“Trading Baskets” is a weekly NBA column written by Reagan Griffin Jr. and Eddie Sun. The writers “hand off” each week’s installment, continuing an ongoing dialogue to challenge the way fans think about basketball.

NBA basketball is back, baby.

Two great games were played Thursday night, each decided by a mere basket. The Utah Jazz bested Zion Williamson and the New Orleans Pelicans, and the Lakers came out on top against the Clippers in their fourth and final regular season matchup. We witnessed Brandon Ingram put on a scoring clinic, Patrick Beverley trash-talk opponents, Anthony Davis dominate on both ends of the floor and LeBron James ultimately seal a victory like we’ve seen him do countless times.

After three months that might as well have been an eternity, 22 teams have entered the Orlando bubble to finish what was already a riveting season prior to the COVID-19 hiatus.

We’ve witnessed the Houston Rockets take their small ball experiment to the extreme, employing a lineup with no player taller than 6′7. Giannis Antetokounmpo and Milwaukee quietly put together one of the most dominant regular seasons in NBA history. The Los Angeles cross-town rivalry is as intense as it’s ever been, as we await the two teams’ all-but climactic showdown. With the beast that was the Golden State Warriors finally out of the picture (at least for the time being), there has been more intrigue surrounding this season than we’ve seen in years.

And intrigue will define these playoffs. Fans and analysts have their expectations for how things will play out, likely based on what we saw occur during the regular season. That’s the fun part, right?

Maybe, but we might as well all of that out the window. It matters less than we think it does.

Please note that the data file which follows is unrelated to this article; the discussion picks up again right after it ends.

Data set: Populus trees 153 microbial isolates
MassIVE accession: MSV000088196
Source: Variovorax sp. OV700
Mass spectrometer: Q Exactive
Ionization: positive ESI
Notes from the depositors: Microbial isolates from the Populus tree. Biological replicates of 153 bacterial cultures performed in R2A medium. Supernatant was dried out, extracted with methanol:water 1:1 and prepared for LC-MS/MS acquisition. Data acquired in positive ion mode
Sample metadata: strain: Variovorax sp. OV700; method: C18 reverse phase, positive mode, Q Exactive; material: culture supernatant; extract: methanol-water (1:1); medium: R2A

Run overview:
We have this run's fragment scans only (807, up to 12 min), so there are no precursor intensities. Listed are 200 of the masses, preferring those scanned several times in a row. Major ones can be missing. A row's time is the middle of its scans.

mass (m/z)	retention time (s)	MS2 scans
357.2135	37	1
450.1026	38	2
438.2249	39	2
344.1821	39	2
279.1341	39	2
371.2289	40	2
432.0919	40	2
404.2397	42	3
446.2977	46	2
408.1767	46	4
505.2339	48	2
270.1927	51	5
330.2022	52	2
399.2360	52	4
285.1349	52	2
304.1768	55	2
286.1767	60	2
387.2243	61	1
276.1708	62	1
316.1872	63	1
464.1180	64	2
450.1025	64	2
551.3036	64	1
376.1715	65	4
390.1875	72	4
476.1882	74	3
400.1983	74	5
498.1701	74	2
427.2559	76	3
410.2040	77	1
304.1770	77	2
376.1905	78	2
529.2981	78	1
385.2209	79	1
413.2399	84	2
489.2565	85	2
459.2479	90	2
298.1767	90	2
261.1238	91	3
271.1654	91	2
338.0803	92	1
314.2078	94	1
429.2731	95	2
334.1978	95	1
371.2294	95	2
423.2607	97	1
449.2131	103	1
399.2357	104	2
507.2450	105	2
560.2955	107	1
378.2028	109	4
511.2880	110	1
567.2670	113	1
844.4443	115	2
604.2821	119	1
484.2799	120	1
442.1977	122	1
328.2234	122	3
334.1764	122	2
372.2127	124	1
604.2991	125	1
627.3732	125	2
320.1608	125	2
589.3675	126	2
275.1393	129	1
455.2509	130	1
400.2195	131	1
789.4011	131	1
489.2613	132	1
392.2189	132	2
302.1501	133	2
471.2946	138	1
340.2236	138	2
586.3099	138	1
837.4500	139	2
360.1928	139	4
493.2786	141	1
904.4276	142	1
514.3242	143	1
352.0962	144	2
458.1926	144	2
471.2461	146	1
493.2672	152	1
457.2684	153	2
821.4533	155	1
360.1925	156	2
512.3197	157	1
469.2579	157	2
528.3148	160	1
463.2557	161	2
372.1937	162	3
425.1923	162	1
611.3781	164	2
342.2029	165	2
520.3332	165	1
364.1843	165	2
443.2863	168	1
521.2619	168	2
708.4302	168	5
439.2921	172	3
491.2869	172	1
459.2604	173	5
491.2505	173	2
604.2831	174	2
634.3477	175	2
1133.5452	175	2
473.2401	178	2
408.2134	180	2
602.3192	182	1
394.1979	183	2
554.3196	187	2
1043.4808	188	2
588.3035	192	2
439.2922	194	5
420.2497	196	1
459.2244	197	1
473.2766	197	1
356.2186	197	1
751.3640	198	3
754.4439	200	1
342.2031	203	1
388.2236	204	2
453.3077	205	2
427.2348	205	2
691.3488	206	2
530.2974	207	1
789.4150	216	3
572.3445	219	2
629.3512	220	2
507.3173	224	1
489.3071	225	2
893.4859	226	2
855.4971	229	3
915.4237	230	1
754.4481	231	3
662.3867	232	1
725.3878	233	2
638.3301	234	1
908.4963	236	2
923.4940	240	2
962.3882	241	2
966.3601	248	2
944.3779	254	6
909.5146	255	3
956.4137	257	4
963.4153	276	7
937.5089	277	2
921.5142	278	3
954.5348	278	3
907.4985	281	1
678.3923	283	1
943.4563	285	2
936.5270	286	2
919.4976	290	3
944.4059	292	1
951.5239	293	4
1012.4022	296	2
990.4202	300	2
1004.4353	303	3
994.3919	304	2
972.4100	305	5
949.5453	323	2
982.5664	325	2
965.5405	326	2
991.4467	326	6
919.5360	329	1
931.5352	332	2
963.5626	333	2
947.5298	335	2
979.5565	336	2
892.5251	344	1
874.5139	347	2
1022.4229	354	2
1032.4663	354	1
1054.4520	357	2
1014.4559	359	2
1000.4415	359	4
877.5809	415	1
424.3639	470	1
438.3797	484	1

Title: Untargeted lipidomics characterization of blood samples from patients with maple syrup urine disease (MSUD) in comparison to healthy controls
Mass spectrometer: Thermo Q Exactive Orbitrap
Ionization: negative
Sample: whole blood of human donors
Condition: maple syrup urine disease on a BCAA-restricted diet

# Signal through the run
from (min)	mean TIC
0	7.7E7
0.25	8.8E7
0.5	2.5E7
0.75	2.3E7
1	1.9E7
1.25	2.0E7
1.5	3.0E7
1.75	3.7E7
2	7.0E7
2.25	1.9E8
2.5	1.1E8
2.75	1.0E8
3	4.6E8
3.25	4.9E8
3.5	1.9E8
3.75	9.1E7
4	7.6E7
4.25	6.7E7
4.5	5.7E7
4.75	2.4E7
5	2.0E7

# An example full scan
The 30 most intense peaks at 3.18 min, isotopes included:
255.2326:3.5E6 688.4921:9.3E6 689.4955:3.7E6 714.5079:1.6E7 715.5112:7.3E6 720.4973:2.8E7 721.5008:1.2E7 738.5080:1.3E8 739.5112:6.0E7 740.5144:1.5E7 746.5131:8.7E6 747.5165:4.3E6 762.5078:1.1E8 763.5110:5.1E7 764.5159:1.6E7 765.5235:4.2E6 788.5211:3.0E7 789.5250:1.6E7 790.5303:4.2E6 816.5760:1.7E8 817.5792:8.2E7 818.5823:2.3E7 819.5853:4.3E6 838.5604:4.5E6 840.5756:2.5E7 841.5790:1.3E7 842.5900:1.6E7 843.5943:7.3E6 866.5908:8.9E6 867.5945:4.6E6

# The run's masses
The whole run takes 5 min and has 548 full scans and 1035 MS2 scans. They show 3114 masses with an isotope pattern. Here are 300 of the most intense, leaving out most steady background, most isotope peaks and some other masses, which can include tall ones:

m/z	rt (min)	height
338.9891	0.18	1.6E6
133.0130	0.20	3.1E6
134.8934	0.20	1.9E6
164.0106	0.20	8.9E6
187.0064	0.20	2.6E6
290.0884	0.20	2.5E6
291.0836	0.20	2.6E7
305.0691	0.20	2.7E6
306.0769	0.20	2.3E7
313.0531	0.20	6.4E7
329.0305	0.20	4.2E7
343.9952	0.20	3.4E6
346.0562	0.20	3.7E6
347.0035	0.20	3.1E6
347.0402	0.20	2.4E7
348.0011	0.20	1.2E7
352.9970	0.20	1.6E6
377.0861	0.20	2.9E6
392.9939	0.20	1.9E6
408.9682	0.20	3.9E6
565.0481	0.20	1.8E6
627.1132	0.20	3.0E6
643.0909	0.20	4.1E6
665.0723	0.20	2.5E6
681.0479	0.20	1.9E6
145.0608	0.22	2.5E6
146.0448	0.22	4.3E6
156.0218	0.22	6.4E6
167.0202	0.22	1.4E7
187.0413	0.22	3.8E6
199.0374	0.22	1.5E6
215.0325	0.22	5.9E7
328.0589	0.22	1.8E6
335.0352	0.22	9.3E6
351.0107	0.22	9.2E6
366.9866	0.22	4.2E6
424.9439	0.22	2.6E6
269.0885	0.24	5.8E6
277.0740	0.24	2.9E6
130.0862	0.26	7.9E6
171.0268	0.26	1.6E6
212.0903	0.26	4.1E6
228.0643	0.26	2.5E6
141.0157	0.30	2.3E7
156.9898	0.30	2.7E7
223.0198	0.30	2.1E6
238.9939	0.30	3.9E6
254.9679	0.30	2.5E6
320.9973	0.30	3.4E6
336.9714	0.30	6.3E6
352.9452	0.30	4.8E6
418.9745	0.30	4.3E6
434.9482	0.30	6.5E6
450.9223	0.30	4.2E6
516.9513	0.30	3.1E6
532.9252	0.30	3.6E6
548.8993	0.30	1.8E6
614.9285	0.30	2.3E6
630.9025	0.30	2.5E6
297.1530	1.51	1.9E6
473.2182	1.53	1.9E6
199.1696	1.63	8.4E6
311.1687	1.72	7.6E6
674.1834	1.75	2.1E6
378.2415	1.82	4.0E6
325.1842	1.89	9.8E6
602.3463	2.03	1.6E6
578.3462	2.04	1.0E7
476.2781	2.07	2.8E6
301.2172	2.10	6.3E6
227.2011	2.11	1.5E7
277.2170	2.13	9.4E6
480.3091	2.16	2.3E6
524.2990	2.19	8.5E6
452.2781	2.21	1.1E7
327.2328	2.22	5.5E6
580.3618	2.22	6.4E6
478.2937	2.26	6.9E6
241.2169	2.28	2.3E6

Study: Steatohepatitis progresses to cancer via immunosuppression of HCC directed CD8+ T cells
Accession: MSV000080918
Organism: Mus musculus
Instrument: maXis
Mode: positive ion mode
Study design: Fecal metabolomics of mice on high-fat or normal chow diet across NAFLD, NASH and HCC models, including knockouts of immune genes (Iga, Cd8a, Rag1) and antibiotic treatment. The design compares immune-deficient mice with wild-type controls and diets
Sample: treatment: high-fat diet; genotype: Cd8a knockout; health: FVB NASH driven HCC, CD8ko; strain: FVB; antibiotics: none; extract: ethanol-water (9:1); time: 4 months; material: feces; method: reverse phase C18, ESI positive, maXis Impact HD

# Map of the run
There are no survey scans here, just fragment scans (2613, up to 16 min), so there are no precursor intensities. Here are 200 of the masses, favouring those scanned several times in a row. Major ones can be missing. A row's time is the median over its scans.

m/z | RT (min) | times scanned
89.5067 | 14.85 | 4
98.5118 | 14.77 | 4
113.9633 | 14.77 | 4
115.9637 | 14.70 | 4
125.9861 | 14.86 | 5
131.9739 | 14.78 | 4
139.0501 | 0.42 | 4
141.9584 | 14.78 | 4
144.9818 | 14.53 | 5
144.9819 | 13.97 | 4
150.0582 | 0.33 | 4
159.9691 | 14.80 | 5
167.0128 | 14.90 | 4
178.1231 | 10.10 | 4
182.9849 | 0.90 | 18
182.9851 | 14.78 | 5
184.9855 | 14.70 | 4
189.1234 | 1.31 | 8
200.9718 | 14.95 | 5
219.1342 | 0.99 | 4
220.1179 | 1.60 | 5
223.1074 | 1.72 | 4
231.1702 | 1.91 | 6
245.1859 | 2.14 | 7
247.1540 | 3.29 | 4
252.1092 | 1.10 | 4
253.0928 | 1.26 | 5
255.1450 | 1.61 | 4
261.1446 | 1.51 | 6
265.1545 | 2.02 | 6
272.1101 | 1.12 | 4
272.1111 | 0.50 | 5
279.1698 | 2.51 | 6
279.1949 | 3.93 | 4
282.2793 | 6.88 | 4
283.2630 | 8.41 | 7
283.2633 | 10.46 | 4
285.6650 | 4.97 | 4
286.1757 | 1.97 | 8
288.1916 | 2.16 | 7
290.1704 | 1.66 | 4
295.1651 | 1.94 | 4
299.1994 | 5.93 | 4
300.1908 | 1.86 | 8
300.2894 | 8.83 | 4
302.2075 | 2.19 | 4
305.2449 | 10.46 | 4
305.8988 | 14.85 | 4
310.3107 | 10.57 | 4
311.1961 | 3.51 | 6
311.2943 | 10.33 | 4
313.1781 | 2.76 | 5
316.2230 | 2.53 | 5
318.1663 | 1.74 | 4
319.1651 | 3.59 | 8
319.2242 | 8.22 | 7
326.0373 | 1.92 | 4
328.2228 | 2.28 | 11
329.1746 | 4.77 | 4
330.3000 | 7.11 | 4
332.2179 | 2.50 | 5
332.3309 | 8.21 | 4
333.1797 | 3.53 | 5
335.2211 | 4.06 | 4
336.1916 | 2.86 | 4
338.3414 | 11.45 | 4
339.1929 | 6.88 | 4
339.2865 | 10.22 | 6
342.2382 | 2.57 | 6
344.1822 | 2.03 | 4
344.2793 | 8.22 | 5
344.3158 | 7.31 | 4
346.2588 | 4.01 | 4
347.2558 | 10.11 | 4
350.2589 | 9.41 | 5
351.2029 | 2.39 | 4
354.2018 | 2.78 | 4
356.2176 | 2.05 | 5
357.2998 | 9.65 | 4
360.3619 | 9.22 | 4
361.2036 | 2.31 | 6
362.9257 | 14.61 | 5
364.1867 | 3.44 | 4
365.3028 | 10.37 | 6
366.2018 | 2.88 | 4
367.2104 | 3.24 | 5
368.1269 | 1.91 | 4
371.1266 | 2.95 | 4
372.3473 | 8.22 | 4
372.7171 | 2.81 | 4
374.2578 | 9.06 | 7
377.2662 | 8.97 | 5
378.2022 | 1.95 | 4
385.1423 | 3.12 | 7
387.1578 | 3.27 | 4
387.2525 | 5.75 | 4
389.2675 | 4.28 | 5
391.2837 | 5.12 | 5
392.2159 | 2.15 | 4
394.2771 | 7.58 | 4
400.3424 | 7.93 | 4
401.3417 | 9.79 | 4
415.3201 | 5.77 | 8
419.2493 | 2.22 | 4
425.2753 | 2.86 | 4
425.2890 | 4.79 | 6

Of course, it only makes sense to gauge the bubble teams’ talent based on what we saw before the pandemic sent everyone home — that’s all we can do, really. However, anyone who believes that the playoffs will operate the same as they would under normal circumstances is sorely mistaken.

Never before has NBA basketball been played under the circumstances laid out in the bubble. Dudes are clearly still shaking the rust off from the break. While it is great to have games back, much of the play has been understandably sloppy. Guys who were expecting to hit their peak months ago are now having to hit the reset button. James himself admitted that the stoppage threw off his body clock.

The environment is completely different.

Players are met with silence during their jog onto the floor for layup lines in pregame. The court is lit by bright lights that create conditions that are “more like a Broadway stage than an arena,” according to Pelicans sharpshooter JJ Redick. No matter how much crowd noise gets pumped in or how many virtual fans are displayed, the NBA simply can’t recreate an arena on game night.

That tangible energy that is usually palpable in the atmosphere for games, particularly playoff matchups, is nonexistent.

And those are just the basketball-related irregularities.

These players face the added burden of being removed from their families for an extended period of time. Many of them are separated from the amenities they’ve become accustomed to in daily life. Oh, and of course, we’re in the middle of the most important Black social movement in our nation’s history — and the vast majority of the 344 players at Disney are African American.

All of this is to say is that what we’ll see in Orlando in the coming months will be unusual. There will be teams that we thought would shine that fizzle out early. There will be players who come out of nowhere to play high-impact minutes. There will be shocks and surprises, twists and turns, zigs and zags that you, me or anyone else could have never foreseen. The only guarantee is unpredictability.

If the year 2020 has taught us nothing else, it’s to expect the unexpected. Buckle in, ladies and gentlemen — we’re in for a wild end to this NBA season.

“Trading Baskets” runs every Friday.

This column was originally named “Dribble Handoff.” The name has since been changed.